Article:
The Canadian literary icon joined Eleanor Wachtel onstage at the Rialto Theatre in Montreal. His new novel, Warlight, is being hailed as a masterpiece. 53:25

4. 12 Rules for Life by Jordan B. Peterson

Jordan B. Peterson is the author of 12 Rules for Life. (Random House Canada)

This self-help book by University of Toronto professor and YouTube personality Jordan B. Peterson offers age-old advice to those seeking guidance in the modern world. 12 Rules for Life gives Peterson's perspective on discipline, freedom, adventure and responsibility.

Author Richard Wagamese speaks to The Next Chapter host Shelagh Rogers about his novel Indian Horse. 18:19

3. Warlight by Michael Ondaatje

Warlight is the latest novel from author Michael Ondaatje. (McClelland & Stewart/Getty Images)

Michael Ondaatje, author of the acclaimed novel The English Patient, is once again writing about the Second World War. Set in London in 1945, the novel tells the tale of two young siblings who have been separated from their parents in the aftermath of Nazi bombings. 

Cherie Dimaline, author of The Marrow Thieves, speaks with Metro Morning host Matt Galloway about her novel and what it means to young Indigenous readers to see themselves represented in literature. 6:24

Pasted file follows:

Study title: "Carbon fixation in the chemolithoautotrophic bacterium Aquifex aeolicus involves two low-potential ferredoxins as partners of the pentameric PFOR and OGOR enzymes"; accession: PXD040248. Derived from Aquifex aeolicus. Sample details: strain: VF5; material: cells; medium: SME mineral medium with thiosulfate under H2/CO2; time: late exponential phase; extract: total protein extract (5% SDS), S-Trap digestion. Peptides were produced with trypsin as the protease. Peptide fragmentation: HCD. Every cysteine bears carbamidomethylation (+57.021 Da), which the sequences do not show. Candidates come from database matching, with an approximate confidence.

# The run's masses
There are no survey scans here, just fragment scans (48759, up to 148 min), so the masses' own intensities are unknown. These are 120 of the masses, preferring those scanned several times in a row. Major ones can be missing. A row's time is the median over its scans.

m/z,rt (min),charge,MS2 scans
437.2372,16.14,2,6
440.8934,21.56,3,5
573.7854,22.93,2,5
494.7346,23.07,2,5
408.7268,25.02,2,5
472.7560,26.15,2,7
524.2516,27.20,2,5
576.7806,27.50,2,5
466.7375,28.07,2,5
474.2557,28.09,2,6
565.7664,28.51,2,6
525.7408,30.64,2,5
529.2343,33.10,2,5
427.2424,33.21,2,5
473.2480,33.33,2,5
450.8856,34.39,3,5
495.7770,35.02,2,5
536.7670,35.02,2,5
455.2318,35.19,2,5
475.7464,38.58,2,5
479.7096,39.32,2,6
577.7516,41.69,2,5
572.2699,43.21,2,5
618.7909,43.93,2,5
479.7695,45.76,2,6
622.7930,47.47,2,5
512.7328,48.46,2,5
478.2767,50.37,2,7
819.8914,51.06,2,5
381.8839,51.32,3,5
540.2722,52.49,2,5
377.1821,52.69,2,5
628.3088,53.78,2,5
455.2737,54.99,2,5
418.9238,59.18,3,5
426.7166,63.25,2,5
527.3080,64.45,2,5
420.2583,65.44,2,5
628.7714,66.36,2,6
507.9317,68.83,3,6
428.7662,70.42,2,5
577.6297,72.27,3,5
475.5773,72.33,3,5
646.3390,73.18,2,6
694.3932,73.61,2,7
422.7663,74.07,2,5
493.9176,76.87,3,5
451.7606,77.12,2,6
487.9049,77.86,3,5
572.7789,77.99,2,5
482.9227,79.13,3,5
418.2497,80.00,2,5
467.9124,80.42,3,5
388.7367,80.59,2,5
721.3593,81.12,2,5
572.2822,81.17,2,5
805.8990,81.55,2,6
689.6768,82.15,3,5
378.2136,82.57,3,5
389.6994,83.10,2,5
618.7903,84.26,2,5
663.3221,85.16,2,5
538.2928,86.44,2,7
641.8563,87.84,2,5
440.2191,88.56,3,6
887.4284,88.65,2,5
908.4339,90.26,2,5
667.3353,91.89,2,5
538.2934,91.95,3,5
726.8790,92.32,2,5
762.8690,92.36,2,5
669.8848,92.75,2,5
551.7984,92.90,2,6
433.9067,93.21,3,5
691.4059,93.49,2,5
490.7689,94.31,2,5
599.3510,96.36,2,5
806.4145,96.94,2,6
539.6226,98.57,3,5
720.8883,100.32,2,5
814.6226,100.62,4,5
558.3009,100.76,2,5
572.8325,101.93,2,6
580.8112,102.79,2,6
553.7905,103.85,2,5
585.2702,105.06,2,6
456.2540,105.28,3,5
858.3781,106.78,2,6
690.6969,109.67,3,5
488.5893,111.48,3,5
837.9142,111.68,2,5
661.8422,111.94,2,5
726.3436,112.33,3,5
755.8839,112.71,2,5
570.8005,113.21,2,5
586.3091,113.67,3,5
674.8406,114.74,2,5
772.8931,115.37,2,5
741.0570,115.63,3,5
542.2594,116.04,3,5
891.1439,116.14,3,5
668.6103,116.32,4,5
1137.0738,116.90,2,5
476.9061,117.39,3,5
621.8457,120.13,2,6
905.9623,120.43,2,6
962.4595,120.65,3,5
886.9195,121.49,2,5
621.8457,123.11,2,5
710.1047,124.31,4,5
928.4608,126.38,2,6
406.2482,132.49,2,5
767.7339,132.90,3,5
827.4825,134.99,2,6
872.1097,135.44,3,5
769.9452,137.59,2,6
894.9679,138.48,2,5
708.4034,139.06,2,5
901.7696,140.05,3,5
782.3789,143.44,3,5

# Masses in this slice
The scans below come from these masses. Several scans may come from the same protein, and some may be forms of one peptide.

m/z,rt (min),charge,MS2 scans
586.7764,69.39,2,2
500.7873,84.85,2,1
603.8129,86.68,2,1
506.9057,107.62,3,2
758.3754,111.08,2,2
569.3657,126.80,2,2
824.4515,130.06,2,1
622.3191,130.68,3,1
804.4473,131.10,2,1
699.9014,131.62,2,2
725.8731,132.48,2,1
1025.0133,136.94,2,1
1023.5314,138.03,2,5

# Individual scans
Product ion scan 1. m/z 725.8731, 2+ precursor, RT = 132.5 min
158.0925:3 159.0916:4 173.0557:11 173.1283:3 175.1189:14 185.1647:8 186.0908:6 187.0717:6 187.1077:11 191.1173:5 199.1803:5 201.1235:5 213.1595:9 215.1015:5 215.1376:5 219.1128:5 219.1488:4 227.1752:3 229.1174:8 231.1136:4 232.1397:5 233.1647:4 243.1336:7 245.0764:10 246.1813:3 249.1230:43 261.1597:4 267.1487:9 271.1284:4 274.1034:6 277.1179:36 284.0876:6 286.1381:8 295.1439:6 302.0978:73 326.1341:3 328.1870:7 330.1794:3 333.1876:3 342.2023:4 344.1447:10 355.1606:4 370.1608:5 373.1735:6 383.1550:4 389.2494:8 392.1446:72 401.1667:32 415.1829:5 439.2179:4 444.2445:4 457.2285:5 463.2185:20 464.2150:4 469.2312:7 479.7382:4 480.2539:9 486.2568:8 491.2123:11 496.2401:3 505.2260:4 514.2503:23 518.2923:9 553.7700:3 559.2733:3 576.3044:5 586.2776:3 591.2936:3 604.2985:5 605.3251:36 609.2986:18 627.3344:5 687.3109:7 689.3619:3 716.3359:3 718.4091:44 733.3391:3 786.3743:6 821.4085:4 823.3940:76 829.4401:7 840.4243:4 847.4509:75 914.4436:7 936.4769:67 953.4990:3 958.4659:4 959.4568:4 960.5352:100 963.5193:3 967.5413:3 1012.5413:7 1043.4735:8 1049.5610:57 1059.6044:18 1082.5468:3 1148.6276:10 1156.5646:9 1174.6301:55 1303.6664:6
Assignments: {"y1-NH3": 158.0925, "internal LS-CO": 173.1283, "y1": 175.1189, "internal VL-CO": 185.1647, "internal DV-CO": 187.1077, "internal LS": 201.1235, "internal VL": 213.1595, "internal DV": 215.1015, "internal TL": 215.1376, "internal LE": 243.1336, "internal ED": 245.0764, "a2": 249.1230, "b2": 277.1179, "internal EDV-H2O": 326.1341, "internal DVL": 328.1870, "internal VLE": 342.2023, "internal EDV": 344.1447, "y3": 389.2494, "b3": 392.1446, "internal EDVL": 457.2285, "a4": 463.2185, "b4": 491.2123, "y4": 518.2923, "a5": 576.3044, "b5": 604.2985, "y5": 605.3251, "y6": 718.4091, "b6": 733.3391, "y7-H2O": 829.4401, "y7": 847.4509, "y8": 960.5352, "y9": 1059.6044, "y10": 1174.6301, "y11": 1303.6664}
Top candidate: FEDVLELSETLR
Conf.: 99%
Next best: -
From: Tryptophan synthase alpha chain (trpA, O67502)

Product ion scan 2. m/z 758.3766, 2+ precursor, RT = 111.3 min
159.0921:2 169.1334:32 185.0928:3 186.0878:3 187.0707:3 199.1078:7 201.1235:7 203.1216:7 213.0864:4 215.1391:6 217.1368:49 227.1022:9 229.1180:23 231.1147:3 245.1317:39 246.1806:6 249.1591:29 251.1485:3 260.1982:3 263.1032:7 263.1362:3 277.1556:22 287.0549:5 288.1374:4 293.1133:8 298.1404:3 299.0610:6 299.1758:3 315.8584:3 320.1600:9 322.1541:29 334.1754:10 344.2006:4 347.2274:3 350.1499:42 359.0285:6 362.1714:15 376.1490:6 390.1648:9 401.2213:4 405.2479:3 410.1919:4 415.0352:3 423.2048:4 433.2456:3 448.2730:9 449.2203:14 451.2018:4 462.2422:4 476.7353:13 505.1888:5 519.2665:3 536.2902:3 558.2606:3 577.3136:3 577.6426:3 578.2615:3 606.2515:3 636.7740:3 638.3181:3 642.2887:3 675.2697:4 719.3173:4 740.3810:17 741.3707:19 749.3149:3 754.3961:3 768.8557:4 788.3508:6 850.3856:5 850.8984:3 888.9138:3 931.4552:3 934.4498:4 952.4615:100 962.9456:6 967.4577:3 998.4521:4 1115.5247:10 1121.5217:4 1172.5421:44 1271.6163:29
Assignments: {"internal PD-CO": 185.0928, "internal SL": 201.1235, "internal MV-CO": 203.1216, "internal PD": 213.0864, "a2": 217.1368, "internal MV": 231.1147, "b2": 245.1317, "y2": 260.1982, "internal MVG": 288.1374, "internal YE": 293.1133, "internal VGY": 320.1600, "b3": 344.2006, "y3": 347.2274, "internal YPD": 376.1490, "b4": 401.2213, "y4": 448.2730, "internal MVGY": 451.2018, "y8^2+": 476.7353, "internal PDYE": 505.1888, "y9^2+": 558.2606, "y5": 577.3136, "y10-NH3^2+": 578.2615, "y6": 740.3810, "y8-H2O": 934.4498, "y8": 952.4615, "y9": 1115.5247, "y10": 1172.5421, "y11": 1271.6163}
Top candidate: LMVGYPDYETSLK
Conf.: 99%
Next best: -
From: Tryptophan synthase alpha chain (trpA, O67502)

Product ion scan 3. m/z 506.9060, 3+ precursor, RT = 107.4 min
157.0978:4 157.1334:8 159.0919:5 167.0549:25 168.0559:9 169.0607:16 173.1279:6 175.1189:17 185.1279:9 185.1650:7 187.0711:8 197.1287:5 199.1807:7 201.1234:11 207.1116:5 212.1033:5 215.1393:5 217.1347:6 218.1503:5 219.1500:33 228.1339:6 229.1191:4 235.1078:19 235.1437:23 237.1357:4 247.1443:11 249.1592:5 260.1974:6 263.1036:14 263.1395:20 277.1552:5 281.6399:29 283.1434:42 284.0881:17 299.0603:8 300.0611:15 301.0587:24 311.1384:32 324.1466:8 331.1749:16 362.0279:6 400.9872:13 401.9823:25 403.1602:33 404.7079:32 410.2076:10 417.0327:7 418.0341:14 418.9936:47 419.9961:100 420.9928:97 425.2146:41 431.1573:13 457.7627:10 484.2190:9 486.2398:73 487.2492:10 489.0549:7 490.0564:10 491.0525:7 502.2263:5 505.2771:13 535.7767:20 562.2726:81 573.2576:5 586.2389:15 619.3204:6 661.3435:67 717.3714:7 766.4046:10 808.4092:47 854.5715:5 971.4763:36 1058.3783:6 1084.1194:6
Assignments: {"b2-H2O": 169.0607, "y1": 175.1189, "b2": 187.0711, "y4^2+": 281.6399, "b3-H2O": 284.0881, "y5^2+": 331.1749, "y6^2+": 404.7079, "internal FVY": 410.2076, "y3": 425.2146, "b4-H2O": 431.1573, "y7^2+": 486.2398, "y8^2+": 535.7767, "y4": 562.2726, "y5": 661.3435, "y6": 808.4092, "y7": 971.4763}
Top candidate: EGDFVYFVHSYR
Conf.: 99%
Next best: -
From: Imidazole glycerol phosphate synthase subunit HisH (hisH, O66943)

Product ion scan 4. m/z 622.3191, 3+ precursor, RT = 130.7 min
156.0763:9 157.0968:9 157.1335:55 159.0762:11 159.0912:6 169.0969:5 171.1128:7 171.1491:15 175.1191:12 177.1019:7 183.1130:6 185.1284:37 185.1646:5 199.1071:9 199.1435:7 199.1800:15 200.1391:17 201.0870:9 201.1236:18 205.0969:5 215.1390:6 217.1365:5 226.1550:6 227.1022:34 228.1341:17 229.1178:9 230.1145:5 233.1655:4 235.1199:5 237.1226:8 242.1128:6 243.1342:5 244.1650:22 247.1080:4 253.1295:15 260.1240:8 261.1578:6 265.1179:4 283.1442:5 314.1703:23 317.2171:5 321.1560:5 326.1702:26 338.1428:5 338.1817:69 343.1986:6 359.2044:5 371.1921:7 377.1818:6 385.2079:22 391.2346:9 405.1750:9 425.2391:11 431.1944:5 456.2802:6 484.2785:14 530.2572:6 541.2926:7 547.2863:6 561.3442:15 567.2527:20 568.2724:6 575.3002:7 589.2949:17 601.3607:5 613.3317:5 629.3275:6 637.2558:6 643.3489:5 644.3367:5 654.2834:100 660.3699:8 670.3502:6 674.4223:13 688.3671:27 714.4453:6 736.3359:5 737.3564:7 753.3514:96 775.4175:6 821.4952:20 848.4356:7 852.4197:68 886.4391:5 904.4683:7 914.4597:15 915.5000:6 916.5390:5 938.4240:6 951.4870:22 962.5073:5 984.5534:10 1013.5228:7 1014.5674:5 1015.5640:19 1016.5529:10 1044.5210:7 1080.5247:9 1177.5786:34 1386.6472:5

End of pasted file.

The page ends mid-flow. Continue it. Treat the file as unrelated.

2. Indian Horse by Richard Wagamese

Indian Horse was defended by Carol Huynh on Canada Reads 2013. (Douglas & McIntyre)

This seminal novel by Richard Wagamese tells the story of Saul Indian Horse, a young Ojibway boy who is ripped from his family and forcibly placed in residential school. Saul, a gifted hockey player, is both victim and witness to the dehumanizing abuse of students at the school. As an adult, Saul becomes dependent on alcohol to cope with the trauma of his childhood. Indian Horse was defended on Canada Reads 2013 by Carol Huynh.

1. The Marrow Thieves by Cherie Dimaline

Cherie Dimaline is the author of The Marrow Thieves. (Peter Power/CBC, Dancing Cat Books)

​In the dystopian world of Cherie Dimaline's award-winning The Marrow Thieves, climate change has ravaged the Earth and a continent-wide hunt and slaughter of Indigenous people is underway. Wanted for their bone marrow, which contains the lost ability to dream, a group of Indigenous people seek refuge in the old lands. The Marrow Thieves, which won the Governor General's Literary Award for children's text in 2017 and was defended by Jully Black on Canada Reads 2018, is a captivating, original read.